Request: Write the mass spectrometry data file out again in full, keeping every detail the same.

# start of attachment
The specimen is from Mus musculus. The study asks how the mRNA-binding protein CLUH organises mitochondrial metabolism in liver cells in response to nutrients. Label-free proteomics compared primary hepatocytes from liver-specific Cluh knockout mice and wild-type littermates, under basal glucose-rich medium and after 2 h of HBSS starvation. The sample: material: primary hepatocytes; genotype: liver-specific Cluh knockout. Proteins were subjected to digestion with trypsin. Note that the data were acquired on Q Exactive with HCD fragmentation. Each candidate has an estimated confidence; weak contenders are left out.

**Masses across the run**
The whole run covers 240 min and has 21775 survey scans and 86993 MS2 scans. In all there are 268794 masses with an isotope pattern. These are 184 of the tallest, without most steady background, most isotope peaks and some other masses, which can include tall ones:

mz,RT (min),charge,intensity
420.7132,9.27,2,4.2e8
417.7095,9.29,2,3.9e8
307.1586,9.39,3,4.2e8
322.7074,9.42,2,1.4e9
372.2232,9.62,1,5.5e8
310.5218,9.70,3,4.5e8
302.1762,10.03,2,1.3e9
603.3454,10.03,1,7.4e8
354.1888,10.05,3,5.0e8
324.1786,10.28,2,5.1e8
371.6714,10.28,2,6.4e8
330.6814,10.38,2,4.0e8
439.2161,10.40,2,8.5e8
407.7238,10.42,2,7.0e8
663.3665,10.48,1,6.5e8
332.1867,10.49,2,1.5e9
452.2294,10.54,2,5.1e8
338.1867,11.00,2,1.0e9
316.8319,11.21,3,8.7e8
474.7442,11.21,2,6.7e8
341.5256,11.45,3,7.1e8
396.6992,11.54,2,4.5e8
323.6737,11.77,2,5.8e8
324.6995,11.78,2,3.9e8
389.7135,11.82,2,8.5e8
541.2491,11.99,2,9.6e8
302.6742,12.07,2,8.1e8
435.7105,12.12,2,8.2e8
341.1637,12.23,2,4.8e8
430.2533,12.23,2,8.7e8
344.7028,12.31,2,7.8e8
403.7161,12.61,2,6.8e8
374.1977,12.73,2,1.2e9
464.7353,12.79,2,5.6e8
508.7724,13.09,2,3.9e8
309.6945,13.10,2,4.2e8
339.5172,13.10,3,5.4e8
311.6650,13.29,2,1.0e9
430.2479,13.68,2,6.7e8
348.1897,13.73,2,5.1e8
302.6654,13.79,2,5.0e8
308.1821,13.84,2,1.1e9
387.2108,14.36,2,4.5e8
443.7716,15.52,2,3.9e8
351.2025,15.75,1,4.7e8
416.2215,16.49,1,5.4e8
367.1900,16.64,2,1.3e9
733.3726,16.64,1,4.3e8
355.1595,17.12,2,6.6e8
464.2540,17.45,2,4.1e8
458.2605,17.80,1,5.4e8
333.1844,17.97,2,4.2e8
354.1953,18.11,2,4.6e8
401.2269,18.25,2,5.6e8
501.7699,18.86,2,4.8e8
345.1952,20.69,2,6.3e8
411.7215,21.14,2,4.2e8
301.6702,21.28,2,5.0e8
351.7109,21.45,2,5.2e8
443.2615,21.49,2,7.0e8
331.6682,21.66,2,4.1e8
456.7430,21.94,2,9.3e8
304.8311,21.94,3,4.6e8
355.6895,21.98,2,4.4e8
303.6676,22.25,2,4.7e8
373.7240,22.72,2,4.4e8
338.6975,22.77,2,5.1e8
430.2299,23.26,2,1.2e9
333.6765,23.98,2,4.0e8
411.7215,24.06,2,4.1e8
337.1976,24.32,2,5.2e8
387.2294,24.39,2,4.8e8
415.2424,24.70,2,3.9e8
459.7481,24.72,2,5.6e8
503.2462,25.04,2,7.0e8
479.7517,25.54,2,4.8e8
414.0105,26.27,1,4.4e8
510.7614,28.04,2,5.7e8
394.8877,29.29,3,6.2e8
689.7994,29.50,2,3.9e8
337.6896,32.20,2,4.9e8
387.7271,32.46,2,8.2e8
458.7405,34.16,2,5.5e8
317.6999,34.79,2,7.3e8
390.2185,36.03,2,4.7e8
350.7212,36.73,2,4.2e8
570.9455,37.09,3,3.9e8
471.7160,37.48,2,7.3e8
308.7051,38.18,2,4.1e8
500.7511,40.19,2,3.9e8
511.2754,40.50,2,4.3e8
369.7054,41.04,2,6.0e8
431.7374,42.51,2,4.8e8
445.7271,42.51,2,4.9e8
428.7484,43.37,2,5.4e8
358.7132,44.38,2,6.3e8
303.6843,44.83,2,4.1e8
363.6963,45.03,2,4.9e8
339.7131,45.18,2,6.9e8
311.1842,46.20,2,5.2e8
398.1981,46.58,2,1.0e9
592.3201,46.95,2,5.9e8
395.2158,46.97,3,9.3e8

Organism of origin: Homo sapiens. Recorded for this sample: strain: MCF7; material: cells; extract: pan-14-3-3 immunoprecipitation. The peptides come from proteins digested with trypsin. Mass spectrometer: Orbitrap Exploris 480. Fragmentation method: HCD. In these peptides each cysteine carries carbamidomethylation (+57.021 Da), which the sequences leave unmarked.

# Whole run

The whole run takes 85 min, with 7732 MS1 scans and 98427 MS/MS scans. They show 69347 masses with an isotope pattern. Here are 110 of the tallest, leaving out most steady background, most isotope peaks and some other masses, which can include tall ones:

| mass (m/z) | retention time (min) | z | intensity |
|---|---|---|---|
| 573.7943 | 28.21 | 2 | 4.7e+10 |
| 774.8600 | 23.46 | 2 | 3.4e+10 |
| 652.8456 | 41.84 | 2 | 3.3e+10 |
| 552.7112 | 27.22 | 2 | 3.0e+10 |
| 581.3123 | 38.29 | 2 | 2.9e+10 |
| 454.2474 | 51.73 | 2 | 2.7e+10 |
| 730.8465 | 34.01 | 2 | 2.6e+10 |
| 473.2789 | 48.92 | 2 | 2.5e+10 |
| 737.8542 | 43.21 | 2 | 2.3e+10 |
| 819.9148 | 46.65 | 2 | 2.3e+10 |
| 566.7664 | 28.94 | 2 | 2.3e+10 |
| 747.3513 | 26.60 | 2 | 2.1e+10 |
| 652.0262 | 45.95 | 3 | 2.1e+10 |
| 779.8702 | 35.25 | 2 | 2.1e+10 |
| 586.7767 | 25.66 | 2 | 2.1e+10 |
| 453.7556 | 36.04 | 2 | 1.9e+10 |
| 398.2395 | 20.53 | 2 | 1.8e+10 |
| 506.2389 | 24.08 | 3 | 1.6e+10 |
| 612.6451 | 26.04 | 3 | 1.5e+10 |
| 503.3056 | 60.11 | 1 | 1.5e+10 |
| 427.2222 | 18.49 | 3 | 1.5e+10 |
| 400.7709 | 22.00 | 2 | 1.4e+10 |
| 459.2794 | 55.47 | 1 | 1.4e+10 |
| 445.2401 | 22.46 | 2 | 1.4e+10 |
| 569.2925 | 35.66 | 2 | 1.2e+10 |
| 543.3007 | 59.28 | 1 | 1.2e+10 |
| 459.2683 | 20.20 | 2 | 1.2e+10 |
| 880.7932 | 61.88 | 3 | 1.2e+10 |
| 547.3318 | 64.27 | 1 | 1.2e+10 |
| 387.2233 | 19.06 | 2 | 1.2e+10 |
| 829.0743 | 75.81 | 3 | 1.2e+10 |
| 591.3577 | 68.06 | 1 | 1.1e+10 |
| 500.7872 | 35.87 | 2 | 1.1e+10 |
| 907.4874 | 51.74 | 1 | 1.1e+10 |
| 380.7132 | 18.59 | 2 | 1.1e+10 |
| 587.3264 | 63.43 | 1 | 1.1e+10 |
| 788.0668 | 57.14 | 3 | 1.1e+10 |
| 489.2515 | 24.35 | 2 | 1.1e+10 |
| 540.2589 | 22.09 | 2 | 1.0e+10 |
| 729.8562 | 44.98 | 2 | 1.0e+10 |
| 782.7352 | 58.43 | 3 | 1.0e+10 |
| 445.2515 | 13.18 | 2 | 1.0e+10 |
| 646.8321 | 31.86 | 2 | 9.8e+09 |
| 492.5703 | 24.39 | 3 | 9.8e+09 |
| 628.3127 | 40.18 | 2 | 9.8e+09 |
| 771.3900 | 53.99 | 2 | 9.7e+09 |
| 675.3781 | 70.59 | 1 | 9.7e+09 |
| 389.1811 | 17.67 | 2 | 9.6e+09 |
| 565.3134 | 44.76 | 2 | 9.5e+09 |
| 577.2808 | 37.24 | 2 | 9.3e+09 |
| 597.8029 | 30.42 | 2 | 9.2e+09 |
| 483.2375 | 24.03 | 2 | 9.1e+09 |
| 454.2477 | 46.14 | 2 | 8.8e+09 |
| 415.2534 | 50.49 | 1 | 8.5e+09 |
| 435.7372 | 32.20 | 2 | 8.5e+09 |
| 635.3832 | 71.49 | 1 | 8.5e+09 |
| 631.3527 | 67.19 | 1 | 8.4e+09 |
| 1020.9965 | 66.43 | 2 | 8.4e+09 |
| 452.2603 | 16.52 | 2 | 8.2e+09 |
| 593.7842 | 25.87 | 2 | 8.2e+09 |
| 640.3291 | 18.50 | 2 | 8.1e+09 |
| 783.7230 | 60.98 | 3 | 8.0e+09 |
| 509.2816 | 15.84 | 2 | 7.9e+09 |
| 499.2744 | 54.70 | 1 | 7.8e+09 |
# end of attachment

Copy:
The specimen is from Mus musculus. The study asks how the mRNA-binding protein CLUH organises mitochondrial metabolism in liver cells in response to nutrients. Label-free proteomics compared primary hepatocytes from liver-specific Cluh knockout mice and wild-type littermates, under basal glucose-rich medium and after 2 h of HBSS starvation. The sample: material: primary hepatocytes; genotype: liver-specific Cluh knockout. Proteins were subjected to digestion with trypsin. Note that the data were acquired on Q Exactive with HCD fragmentation. Each candidate has an estimated confidence; weak contenders are left out.

**Masses across the run**
The whole run covers 240 min and has 21775 survey scans and 86993 MS2 scans. In all there are 268794 masses with an isotope pattern. These are 184 of the tallest, without most steady background, most isotope peaks and some other masses, which can include tall ones:

mz,RT (min),charge,intensity
420.7132,9.27,2,4.2e8
417.7095,9.29,2,3.9e8
307.1586,9.39,3,4.2e8
322.7074,9.42,2,1.4e9
372.2232,9.62,1,5.5e8
310.5218,9.70,3,4.5e8
302.1762,10.03,2,1.3e9
603.3454,10.03,1,7.4e8
354.1888,10.05,3,5.0e8
324.1786,10.28,2,5.1e8
371.6714,10.28,2,6.4e8
330.6814,10.38,2,4.0e8
439.2161,10.40,2,8.5e8
407.7238,10.42,2,7.0e8
663.3665,10.48,1,6.5e8
332.1867,10.49,2,1.5e9
452.2294,10.54,2,5.1e8
338.1867,11.00,2,1.0e9
316.8319,11.21,3,8.7e8
474.7442,11.21,2,6.7e8
341.5256,11.45,3,7.1e8
396.6992,11.54,2,4.5e8
323.6737,11.77,2,5.8e8
324.6995,11.78,2,3.9e8
389.7135,11.82,2,8.5e8
541.2491,11.99,2,9.6e8
302.6742,12.07,2,8.1e8
435.7105,12.12,2,8.2e8
341.1637,12.23,2,4.8e8
430.2533,12.23,2,8.7e8
344.7028,12.31,2,7.8e8
403.7161,12.61,2,6.8e8
374.1977,12.73,2,1.2e9
464.7353,12.79,2,5.6e8
508.7724,13.09,2,3.9e8
309.6945,13.10,2,4.2e8
339.5172,13.10,3,5.4e8
311.6650,13.29,2,1.0e9
430.2479,13.68,2,6.7e8
348.1897,13.73,2,5.1e8
302.6654,13.79,2,5.0e8
308.1821,13.84,2,1.1e9
387.2108,14.36,2,4.5e8
443.7716,15.52,2,3.9e8
351.2025,15.75,1,4.7e8
416.2215,16.49,1,5.4e8
367.1900,16.64,2,1.3e9
733.3726,16.64,1,4.3e8
355.1595,17.12,2,6.6e8
464.2540,17.45,2,4.1e8
458.2605,17.80,1,5.4e8
333.1844,17.97,2,4.2e8
354.1953,18.11,2,4.6e8
401.2269,18.25,2,5.6e8
501.7699,18.86,2,4.8e8
345.1952,20.69,2,6.3e8
411.7215,21.14,2,4.2e8
301.6702,21.28,2,5.0e8
351.7109,21.45,2,5.2e8
443.2615,21.49,2,7.0e8
331.6682,21.66,2,4.1e8
456.7430,21.94,2,9.3e8
304.8311,21.94,3,4.6e8
355.6895,21.98,2,4.4e8
303.6676,22.25,2,4.7e8
373.7240,22.72,2,4.4e8
338.6975,22.77,2,5.1e8
430.2299,23.26,2,1.2e9
333.6765,23.98,2,4.0e8
411.7215,24.06,2,4.1e8
337.1976,24.32,2,5.2e8
387.2294,24.39,2,4.8e8
415.2424,24.70,2,3.9e8
459.7481,24.72,2,5.6e8
503.2462,25.04,2,7.0e8
479.7517,25.54,2,4.8e8
414.0105,26.27,1,4.4e8
510.7614,28.04,2,5.7e8
394.8877,29.29,3,6.2e8
689.7994,29.50,2,3.9e8
337.6896,32.20,2,4.9e8
387.7271,32.46,2,8.2e8
458.7405,34.16,2,5.5e8
317.6999,34.79,2,7.3e8
390.2185,36.03,2,4.7e8
350.7212,36.73,2,4.2e8
570.9455,37.09,3,3.9e8
471.7160,37.48,2,7.3e8
308.7051,38.18,2,4.1e8
500.7511,40.19,2,3.9e8
511.2754,40.50,2,4.3e8
369.7054,41.04,2,6.0e8
431.7374,42.51,2,4.8e8
445.7271,42.51,2,4.9e8
428.7484,43.37,2,5.4e8
358.7132,44.38,2,6.3e8
303.6843,44.83,2,4.1e8
363.6963,45.03,2,4.9e8
339.7131,45.18,2,6.9e8
311.1842,46.20,2,5.2e8
398.1981,46.58,2,1.0e9
592.3201,46.95,2,5.9e8
395.2158,46.97,3,9.3e8

Organism of origin: Homo sapiens. Recorded for this sample: strain: MCF7; material: cells; extract: pan-14-3-3 immunoprecipitation. The peptides come from proteins digested with trypsin. Mass spectrometer: Orbitrap Exploris 480. Fragmentation method: HCD. In these peptides each cysteine carries carbamidomethylation (+57.021 Da), which the sequences leave unmarked.

# Whole run

The whole run takes 85 min, with 7732 MS1 scans and 98427 MS/MS scans. They show 69347 masses with an isotope pattern. Here are 110 of the tallest, leaving out most steady background, most isotope peaks and some other masses, which can include tall ones:

| mass (m/z) | retention time (min) | z | intensity |
|---|---|---|---|
| 573.7943 | 28.21 | 2 | 4.7e+10 |
| 774.8600 | 23.46 | 2 | 3.4e+10 |
| 652.8456 | 41.84 | 2 | 3.3e+10 |
| 552.7112 | 27.22 | 2 | 3.0e+10 |
| 581.3123 | 38.29 | 2 | 2.9e+10 |
| 454.2474 | 51.73 | 2 | 2.7e+10 |
| 730.8465 | 34.01 | 2 | 2.6e+10 |
| 473.2789 | 48.92 | 2 | 2.5e+10 |
| 737.8542 | 43.21 | 2 | 2.3e+10 |
| 819.9148 | 46.65 | 2 | 2.3e+10 |
| 566.7664 | 28.94 | 2 | 2.3e+10 |
| 747.3513 | 26.60 | 2 | 2.1e+10 |
| 652.0262 | 45.95 | 3 | 2.1e+10 |
| 779.8702 | 35.25 | 2 | 2.1e+10 |
| 586.7767 | 25.66 | 2 | 2.1e+10 |
| 453.7556 | 36.04 | 2 | 1.9e+10 |
| 398.2395 | 20.53 | 2 | 1.8e+10 |
| 506.2389 | 24.08 | 3 | 1.6e+10 |
| 612.6451 | 26.04 | 3 | 1.5e+10 |
| 503.3056 | 60.11 | 1 | 1.5e+10 |
| 427.2222 | 18.49 | 3 | 1.5e+10 |
| 400.7709 | 22.00 | 2 | 1.4e+10 |
| 459.2794 | 55.47 | 1 | 1.4e+10 |
| 445.2401 | 22.46 | 2 | 1.4e+10 |
| 569.2925 | 35.66 | 2 | 1.2e+10 |
| 543.3007 | 59.28 | 1 | 1.2e+10 |
| 459.2683 | 20.20 | 2 | 1.2e+10 |
| 880.7932 | 61.88 | 3 | 1.2e+10 |
| 547.3318 | 64.27 | 1 | 1.2e+10 |
| 387.2233 | 19.06 | 2 | 1.2e+10 |
| 829.0743 | 75.81 | 3 | 1.2e+10 |
| 591.3577 | 68.06 | 1 | 1.1e+10 |
| 500.7872 | 35.87 | 2 | 1.1e+10 |
| 907.4874 | 51.74 | 1 | 1.1e+10 |
| 380.7132 | 18.59 | 2 | 1.1e+10 |
| 587.3264 | 63.43 | 1 | 1.1e+10 |
| 788.0668 | 57.14 | 3 | 1.1e+10 |
| 489.2515 | 24.35 | 2 | 1.1e+10 |
| 540.2589 | 22.09 | 2 | 1.0e+10 |
| 729.8562 | 44.98 | 2 | 1.0e+10 |
| 782.7352 | 58.43 | 3 | 1.0e+10 |
| 445.2515 | 13.18 | 2 | 1.0e+10 |
| 646.8321 | 31.86 | 2 | 9.8e+09 |
| 492.5703 | 24.39 | 3 | 9.8e+09 |
| 628.3127 | 40.18 | 2 | 9.8e+09 |
| 771.3900 | 53.99 | 2 | 9.7e+09 |
| 675.3781 | 70.59 | 1 | 9.7e+09 |
| 389.1811 | 17.67 | 2 | 9.6e+09 |
| 565.3134 | 44.76 | 2 | 9.5e+09 |
| 577.2808 | 37.24 | 2 | 9.3e+09 |
| 597.8029 | 30.42 | 2 | 9.2e+09 |
| 483.2375 | 24.03 | 2 | 9.1e+09 |
| 454.2477 | 46.14 | 2 | 8.8e+09 |
| 415.2534 | 50.49 | 1 | 8.5e+09 |
| 435.7372 | 32.20 | 2 | 8.5e+09 |
| 635.3832 | 71.49 | 1 | 8.5e+09 |
| 631.3527 | 67.19 | 1 | 8.4e+09 |
| 1020.9965 | 66.43 | 2 | 8.4e+09 |
| 452.2603 | 16.52 | 2 | 8.2e+09 |
| 593.7842 | 25.87 | 2 | 8.2e+09 |
| 640.3291 | 18.50 | 2 | 8.1e+09 |
| 783.7230 | 60.98 | 3 | 8.0e+09 |
| 509.2816 | 15.84 | 2 | 7.9e+09 |
| 499.2744 | 54.70 | 1 | 7.8e+09 |